In 2019, the Government said it would invest $6 million over two years to fund the Aboriginal and Torres Strait Islander Diabetic Foot Complication Project.

The Project aims to reduce illness and death because of diabetes foot-related complications and amputations.

In October last year, indigenous health research was given a major boost with the Australian Government committing over $11.2 million for medical researchers to tackle health disparities and develop solutions for First Nations Australians.

However, this is for overall health. Diabetes treatment and management funding is still lacking.

Addressing the stigma

An important topic in trying to deduce why diabetes is overlooked for funding, is the related stigma.

Diabetes UK suggests “Diabetes stigma can take lots of different forms. It may involve being subjected to a throwaway comment, encountering myths and misconceptions about what diabetes is and what causes it, or it could be negative behaviour towards those living with the condition.”

Obesity is also a factor.

Diabetes is linked with obesity and therefore seen as a self-inflicted problem.

The Australian Bureau of Statistics' National Health Survey from 2017–18 revealed that 67 per cent of Australian adults were overweight or obese (12.5 million people), an increase from 63.4 per cent since 2014-15

In 2023, about 14 million Australians are living with overweight or obesity - that's 2 in every 3 adults, and 1 in 4 children.

Funding needs to go into combating the stigma. That would certainly make it easier for the likes of Myopharm, which is currently licensing Omni - D®, a Food for Special Medical Purpose pre-meal drink that has proven medical benefits for people with type 2 diabetes. 

Myopharm is looking to be a major player in the fight against obesity and diabetes, but like many in the space, while it is in the right area of research, it must find extra philanthropic support and utilise R&D rebates to do its good work.

Hope on the horizon 

A new Parliamentary Inquiry has been instigated to help address gaps in knowledge about diabetes, as well as improve policy.

The Australian Government’s Inquiry into Diabetes in Australia focuses on the priorities needed to better support people living with or at risk of diabetes.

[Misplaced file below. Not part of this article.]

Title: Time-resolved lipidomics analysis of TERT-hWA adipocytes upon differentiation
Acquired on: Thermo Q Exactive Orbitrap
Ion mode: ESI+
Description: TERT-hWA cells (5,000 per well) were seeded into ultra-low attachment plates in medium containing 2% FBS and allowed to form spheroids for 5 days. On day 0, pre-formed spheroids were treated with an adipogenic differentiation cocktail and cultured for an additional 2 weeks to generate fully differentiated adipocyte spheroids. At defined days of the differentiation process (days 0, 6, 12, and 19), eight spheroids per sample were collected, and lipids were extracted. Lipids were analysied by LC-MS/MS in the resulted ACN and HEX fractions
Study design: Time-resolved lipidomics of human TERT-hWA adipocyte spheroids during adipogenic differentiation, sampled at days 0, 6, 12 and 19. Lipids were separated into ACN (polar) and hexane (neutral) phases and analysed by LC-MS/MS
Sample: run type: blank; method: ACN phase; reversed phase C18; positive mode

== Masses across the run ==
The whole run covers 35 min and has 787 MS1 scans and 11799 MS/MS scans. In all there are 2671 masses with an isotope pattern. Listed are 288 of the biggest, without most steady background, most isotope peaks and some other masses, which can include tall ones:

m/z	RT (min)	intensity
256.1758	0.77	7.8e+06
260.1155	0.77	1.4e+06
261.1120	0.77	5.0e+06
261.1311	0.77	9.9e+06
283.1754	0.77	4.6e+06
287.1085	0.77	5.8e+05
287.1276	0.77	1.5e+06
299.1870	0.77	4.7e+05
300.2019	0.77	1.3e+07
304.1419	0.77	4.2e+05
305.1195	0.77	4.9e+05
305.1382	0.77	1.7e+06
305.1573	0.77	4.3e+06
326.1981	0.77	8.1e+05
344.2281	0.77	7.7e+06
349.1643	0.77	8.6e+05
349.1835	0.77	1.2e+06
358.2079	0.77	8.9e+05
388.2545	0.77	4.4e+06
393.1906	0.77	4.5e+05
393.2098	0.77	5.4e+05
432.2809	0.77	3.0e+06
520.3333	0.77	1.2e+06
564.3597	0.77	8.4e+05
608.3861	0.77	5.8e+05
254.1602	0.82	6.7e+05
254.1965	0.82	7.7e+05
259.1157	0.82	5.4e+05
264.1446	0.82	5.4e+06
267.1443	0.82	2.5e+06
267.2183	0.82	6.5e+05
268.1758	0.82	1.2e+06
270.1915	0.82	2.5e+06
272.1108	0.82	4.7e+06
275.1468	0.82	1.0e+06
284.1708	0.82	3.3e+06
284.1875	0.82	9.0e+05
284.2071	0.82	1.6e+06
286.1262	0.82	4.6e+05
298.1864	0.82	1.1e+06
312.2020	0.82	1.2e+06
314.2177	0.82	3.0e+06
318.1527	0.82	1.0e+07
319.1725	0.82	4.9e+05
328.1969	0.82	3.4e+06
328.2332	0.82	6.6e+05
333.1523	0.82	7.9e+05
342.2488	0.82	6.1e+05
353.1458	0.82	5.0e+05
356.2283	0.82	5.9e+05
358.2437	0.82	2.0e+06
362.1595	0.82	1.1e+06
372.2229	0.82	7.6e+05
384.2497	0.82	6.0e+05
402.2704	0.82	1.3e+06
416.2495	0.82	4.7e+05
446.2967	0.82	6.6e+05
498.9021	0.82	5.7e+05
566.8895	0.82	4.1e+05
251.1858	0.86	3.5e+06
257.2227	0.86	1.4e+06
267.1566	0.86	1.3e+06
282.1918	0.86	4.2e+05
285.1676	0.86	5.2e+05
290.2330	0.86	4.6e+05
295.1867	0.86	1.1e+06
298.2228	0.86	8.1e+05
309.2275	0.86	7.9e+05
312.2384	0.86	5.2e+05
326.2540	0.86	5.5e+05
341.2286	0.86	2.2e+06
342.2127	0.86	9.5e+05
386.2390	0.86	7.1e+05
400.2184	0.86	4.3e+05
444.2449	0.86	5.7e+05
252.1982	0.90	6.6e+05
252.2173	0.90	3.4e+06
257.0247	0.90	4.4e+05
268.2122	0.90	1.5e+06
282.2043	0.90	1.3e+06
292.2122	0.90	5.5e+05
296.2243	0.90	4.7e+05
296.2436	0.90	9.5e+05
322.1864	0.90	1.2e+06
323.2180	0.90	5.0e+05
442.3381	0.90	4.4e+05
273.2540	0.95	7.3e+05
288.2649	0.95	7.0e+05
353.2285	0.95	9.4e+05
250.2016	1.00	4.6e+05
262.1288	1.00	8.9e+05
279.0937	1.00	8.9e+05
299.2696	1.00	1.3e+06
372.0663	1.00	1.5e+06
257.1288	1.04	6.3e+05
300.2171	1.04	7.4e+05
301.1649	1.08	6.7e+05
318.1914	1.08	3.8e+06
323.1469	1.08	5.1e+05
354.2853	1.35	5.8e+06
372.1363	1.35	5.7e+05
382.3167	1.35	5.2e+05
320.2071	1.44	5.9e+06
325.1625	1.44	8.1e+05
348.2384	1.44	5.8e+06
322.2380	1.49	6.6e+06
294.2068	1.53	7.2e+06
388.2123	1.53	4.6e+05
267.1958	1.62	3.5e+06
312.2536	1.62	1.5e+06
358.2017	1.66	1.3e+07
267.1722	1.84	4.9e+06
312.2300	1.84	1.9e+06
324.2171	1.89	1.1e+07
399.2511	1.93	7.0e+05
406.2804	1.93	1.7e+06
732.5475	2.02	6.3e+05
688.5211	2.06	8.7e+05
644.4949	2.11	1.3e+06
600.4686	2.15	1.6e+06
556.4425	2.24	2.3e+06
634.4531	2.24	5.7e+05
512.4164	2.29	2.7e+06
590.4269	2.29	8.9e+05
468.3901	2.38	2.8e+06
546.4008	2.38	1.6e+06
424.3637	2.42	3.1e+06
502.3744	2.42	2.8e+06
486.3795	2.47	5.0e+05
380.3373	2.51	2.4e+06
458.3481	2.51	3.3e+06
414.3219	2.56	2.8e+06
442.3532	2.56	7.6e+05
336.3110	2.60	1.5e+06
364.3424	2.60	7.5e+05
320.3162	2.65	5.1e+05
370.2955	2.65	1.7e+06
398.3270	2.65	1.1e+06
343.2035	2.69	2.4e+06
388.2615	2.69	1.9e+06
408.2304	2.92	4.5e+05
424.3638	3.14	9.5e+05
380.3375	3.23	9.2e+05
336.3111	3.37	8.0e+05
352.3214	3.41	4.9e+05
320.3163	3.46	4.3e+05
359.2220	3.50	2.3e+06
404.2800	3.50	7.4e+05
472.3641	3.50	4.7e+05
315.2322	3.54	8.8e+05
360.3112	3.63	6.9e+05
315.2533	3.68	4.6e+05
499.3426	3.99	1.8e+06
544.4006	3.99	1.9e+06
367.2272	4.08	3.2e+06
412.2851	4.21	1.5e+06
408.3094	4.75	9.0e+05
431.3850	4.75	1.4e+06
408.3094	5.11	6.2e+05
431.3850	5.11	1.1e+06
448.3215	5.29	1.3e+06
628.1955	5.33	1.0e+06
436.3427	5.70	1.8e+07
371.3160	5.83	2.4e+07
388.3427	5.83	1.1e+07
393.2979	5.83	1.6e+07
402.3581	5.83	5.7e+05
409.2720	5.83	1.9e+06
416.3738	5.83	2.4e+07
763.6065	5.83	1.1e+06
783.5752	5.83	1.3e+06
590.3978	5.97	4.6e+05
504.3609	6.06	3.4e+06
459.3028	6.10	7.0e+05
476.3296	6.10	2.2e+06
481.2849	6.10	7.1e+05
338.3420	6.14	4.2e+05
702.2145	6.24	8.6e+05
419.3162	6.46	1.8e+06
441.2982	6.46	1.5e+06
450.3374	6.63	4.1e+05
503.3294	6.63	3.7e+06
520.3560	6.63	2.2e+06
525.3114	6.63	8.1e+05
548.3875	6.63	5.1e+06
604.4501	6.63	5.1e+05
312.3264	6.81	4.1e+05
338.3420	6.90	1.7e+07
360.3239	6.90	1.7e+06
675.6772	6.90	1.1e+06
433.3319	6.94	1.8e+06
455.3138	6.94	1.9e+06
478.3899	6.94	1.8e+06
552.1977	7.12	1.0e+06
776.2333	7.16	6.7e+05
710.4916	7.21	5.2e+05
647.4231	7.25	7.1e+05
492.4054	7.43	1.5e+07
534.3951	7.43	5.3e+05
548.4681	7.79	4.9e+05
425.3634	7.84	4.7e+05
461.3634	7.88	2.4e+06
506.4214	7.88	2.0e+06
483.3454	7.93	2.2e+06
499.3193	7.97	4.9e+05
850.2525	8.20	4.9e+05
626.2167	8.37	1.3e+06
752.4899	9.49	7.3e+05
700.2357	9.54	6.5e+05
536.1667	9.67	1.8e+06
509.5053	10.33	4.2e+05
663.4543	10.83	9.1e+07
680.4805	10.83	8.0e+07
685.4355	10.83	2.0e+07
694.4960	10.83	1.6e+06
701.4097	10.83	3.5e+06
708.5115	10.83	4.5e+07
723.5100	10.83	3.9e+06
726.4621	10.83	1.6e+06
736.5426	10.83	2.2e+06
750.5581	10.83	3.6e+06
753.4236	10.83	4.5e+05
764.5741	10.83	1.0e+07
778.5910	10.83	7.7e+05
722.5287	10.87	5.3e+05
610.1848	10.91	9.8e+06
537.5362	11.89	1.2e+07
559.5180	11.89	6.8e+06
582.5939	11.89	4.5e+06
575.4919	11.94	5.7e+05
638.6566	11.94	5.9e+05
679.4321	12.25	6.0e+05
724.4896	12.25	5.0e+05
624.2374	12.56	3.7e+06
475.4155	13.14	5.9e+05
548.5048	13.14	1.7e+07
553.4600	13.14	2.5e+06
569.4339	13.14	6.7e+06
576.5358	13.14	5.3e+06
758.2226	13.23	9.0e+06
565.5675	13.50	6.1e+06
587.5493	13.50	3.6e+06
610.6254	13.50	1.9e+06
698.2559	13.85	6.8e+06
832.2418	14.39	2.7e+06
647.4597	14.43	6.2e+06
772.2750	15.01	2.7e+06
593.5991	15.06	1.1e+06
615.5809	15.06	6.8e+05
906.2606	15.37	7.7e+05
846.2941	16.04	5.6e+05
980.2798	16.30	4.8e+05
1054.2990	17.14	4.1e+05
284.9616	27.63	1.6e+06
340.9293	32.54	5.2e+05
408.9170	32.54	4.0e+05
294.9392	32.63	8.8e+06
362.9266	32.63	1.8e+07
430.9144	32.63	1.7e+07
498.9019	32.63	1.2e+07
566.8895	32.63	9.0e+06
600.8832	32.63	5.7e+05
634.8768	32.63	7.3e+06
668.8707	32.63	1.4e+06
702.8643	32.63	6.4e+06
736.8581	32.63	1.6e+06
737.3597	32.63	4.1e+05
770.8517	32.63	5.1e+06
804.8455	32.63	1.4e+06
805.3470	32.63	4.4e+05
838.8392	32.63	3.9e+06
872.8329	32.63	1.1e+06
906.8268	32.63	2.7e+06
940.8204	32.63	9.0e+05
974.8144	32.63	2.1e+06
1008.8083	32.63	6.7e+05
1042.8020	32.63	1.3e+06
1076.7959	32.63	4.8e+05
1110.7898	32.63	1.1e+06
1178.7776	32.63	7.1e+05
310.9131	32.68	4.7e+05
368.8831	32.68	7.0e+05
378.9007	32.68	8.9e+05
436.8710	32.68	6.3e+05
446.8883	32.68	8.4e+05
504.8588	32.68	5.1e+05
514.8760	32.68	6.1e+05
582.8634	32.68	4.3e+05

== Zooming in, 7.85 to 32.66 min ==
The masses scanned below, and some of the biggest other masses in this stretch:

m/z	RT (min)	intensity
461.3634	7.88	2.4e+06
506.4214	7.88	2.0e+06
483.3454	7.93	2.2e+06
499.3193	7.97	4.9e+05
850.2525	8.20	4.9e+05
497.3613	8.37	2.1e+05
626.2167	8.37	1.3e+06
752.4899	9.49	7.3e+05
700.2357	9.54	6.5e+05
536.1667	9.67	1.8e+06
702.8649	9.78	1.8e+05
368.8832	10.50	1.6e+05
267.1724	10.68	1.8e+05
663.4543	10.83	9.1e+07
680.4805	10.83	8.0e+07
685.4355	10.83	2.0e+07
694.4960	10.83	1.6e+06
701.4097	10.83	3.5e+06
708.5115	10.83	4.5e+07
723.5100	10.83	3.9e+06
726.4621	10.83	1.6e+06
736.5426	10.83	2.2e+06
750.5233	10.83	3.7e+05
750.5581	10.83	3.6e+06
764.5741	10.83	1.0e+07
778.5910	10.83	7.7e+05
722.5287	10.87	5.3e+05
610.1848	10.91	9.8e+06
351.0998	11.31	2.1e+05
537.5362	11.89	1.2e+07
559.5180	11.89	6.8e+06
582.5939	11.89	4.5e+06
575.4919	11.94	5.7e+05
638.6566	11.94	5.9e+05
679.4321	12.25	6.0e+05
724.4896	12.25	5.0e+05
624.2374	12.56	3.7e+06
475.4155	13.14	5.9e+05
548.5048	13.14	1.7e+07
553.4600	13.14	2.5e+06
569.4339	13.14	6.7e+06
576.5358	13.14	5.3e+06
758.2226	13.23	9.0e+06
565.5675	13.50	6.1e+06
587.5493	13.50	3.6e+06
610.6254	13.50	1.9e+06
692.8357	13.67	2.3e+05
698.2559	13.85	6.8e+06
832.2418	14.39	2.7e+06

Dr Gary Deed, Chair of RACGP Specific Interests Diabetes told newsGP the new Diabetes In Australia inquiry is “a timely reminder that diabetes remains a major public health crisis”.

The inquiry will consider the impacts of diabetes on the health system and economy, the disease’s causes and risk factors and will also consider recent advances in its prevention, diagnosis, and management.

The links between diabetes and obesity will also come under scrutiny along with current Federal Government policy.

Deed said educating GPs about diabetes is a priority and funding to support the use of guidelines in clinical care is “desperately needed”.

“The RACGP has many great resources, including in diabetes,’ he said. “However, to embed these into the workflow of each GP requires nationally coordinated support.”

“Diabetes has a timeline that starts before the diagnosis is established right to the end-of-life care that may be needed,” Deed told newsGP.
“All through these journeys GPs and their care teams are part of the essential support network that people turn to [for] help and health.
“Hopefully this review will seek to discover some of the key times in the journey of the person with diabetes, where GPs need extra support to step up care and coordination.”

Hopefully, the inquiry leads to more funding for diabetes researchers and biotech companies looking to minimise the impact of the disease on the community at large.